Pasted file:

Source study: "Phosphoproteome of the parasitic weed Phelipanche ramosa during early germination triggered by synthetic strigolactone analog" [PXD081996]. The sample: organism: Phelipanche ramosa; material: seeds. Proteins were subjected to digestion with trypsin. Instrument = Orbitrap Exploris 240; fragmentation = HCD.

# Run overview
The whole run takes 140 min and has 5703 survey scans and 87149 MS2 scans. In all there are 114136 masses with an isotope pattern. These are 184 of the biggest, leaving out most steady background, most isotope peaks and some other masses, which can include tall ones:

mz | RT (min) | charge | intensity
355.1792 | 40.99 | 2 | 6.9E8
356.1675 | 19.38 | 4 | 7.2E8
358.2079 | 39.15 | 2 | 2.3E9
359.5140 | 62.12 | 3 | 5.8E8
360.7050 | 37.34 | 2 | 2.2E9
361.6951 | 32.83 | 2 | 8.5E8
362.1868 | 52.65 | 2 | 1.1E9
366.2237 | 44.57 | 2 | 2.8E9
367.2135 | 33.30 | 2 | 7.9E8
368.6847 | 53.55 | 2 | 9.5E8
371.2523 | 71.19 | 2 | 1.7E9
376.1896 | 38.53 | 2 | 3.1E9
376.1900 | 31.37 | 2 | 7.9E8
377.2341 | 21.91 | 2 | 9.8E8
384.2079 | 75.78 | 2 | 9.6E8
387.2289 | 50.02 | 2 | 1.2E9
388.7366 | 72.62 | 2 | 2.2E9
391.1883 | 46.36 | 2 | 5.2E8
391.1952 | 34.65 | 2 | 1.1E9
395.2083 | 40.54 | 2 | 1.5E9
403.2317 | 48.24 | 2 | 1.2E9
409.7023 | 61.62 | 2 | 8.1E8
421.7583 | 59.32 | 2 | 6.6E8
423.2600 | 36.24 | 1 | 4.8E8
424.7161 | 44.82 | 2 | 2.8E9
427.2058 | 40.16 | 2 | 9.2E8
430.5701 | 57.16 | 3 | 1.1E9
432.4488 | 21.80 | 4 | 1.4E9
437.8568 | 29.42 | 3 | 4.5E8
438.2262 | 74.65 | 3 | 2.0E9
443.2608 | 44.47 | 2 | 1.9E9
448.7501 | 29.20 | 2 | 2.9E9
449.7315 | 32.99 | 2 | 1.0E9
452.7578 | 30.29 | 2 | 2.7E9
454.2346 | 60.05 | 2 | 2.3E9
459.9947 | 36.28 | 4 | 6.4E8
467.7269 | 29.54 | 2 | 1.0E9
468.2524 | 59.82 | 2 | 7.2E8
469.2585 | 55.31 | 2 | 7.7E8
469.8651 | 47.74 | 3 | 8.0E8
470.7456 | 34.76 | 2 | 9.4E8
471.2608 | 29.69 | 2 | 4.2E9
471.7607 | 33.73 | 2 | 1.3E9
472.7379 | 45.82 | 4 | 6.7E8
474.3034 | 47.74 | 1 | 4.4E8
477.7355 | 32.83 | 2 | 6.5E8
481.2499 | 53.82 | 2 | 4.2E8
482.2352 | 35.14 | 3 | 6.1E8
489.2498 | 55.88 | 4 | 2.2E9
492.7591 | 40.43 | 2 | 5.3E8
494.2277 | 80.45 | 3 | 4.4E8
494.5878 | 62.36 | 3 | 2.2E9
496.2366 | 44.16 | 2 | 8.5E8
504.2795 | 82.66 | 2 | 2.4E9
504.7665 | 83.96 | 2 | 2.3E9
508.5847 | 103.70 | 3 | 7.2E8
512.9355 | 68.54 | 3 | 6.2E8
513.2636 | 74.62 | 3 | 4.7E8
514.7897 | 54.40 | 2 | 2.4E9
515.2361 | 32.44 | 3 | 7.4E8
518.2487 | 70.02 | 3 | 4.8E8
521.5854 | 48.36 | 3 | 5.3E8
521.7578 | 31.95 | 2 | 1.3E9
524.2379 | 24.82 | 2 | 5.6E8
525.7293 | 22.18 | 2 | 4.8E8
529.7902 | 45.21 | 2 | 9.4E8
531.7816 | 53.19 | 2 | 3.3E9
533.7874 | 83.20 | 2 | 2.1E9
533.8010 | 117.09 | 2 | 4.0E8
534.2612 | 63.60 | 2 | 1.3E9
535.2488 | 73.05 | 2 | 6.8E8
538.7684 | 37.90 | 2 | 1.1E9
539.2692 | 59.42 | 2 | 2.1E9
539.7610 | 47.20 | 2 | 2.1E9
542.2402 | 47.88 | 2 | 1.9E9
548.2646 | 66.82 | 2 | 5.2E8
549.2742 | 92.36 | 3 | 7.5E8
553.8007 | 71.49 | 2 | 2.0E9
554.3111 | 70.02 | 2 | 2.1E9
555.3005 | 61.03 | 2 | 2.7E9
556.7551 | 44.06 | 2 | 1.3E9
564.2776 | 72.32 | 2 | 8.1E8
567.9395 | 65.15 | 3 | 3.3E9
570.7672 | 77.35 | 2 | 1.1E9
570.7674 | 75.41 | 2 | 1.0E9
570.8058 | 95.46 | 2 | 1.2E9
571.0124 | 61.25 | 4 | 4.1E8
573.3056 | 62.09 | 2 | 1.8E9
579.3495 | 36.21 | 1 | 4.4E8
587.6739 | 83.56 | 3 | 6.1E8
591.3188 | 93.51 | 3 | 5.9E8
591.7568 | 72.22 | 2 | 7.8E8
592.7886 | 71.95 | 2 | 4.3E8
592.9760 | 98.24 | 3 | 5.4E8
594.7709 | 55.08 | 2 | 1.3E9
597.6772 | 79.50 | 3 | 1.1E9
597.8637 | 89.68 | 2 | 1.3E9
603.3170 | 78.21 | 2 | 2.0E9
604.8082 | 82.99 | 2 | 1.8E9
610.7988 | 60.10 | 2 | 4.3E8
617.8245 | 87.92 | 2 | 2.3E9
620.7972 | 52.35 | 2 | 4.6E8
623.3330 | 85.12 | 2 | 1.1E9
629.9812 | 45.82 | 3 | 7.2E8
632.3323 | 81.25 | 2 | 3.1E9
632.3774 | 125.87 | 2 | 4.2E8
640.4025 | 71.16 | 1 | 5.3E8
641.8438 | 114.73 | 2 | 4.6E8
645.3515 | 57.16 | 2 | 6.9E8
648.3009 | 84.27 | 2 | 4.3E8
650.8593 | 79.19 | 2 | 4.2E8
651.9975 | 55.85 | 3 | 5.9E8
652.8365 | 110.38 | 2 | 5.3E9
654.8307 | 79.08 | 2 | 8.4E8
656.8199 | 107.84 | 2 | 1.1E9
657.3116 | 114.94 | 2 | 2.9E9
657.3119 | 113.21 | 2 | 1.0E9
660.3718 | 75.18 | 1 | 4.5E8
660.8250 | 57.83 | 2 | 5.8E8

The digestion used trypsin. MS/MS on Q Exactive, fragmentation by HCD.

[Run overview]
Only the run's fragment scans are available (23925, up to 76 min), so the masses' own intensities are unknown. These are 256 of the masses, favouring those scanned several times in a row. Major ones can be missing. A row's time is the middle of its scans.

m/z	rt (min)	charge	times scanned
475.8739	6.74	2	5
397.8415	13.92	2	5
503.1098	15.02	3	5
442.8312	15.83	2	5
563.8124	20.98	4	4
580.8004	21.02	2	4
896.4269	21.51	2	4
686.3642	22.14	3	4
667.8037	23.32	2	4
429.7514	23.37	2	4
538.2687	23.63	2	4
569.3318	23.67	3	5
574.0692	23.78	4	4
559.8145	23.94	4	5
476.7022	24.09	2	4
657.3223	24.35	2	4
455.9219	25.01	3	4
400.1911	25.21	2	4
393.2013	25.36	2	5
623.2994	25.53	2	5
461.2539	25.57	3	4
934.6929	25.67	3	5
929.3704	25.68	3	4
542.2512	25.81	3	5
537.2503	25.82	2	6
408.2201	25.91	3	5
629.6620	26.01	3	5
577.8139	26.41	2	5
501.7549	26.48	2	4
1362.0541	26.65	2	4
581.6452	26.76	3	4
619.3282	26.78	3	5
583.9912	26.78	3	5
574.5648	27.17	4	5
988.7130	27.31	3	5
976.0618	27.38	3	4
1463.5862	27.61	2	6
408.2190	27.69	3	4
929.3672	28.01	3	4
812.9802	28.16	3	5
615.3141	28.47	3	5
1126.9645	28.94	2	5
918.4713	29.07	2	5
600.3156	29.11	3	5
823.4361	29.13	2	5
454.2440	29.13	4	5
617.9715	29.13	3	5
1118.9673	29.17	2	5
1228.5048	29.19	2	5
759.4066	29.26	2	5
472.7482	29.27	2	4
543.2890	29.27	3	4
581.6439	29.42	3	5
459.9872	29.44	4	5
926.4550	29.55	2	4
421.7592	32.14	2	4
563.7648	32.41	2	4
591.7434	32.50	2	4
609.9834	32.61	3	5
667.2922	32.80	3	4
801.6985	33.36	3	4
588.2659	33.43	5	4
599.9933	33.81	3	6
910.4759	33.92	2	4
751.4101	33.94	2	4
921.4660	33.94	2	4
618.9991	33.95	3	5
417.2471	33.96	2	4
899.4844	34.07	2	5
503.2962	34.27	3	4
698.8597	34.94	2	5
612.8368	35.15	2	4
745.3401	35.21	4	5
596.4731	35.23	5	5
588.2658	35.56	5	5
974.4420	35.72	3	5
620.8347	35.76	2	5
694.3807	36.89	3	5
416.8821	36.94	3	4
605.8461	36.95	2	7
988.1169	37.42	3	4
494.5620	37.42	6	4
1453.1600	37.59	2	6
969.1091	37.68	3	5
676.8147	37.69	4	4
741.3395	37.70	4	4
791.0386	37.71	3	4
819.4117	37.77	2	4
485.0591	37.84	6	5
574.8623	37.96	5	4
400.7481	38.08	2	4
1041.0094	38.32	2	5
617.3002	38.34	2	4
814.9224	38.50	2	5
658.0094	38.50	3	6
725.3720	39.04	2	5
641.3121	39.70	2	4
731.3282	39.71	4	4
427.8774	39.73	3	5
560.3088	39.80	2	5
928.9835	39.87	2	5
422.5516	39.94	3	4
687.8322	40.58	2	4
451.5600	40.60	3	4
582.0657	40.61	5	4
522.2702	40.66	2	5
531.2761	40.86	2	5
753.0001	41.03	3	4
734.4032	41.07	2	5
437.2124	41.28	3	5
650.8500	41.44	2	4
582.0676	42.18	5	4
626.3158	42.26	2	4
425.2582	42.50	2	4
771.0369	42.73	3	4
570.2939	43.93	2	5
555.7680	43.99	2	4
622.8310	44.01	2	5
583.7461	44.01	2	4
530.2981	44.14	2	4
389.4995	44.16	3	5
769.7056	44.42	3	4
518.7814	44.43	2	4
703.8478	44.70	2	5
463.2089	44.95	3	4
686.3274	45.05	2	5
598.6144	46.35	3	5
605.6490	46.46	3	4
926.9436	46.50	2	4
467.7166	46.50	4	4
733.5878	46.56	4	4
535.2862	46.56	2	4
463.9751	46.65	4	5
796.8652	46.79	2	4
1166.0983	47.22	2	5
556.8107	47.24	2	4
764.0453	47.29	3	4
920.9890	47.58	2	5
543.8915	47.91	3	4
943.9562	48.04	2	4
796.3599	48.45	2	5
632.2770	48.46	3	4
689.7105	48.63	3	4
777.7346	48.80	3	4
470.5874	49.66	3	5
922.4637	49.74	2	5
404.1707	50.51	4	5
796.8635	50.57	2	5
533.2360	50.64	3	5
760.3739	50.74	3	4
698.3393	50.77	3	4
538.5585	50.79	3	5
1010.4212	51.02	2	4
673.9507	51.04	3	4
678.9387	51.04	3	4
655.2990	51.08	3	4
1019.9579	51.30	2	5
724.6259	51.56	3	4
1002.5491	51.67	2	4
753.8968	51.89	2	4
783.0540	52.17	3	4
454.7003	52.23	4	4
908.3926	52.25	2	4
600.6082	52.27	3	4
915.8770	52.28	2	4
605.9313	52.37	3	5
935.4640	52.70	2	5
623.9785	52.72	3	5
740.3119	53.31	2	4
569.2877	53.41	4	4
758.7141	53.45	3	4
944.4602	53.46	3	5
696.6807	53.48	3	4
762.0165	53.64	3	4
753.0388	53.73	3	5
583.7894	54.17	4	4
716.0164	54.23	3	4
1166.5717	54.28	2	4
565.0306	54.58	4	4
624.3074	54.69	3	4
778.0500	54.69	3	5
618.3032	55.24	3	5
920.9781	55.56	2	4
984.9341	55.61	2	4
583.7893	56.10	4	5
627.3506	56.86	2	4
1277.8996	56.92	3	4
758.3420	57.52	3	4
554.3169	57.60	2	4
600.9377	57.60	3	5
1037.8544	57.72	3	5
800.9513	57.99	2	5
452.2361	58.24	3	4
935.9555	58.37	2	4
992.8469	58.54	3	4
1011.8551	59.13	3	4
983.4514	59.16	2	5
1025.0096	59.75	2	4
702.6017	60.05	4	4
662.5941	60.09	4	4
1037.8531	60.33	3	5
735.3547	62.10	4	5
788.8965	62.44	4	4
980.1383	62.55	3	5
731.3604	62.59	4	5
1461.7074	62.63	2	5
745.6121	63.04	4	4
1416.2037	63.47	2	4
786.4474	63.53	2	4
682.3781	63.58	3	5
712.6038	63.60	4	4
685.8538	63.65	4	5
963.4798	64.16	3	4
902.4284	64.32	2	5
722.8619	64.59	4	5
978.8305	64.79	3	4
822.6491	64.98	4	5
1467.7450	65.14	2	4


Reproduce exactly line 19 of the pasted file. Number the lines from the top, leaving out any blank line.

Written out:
384.2079 | 75.78 | 2 | 9.6E8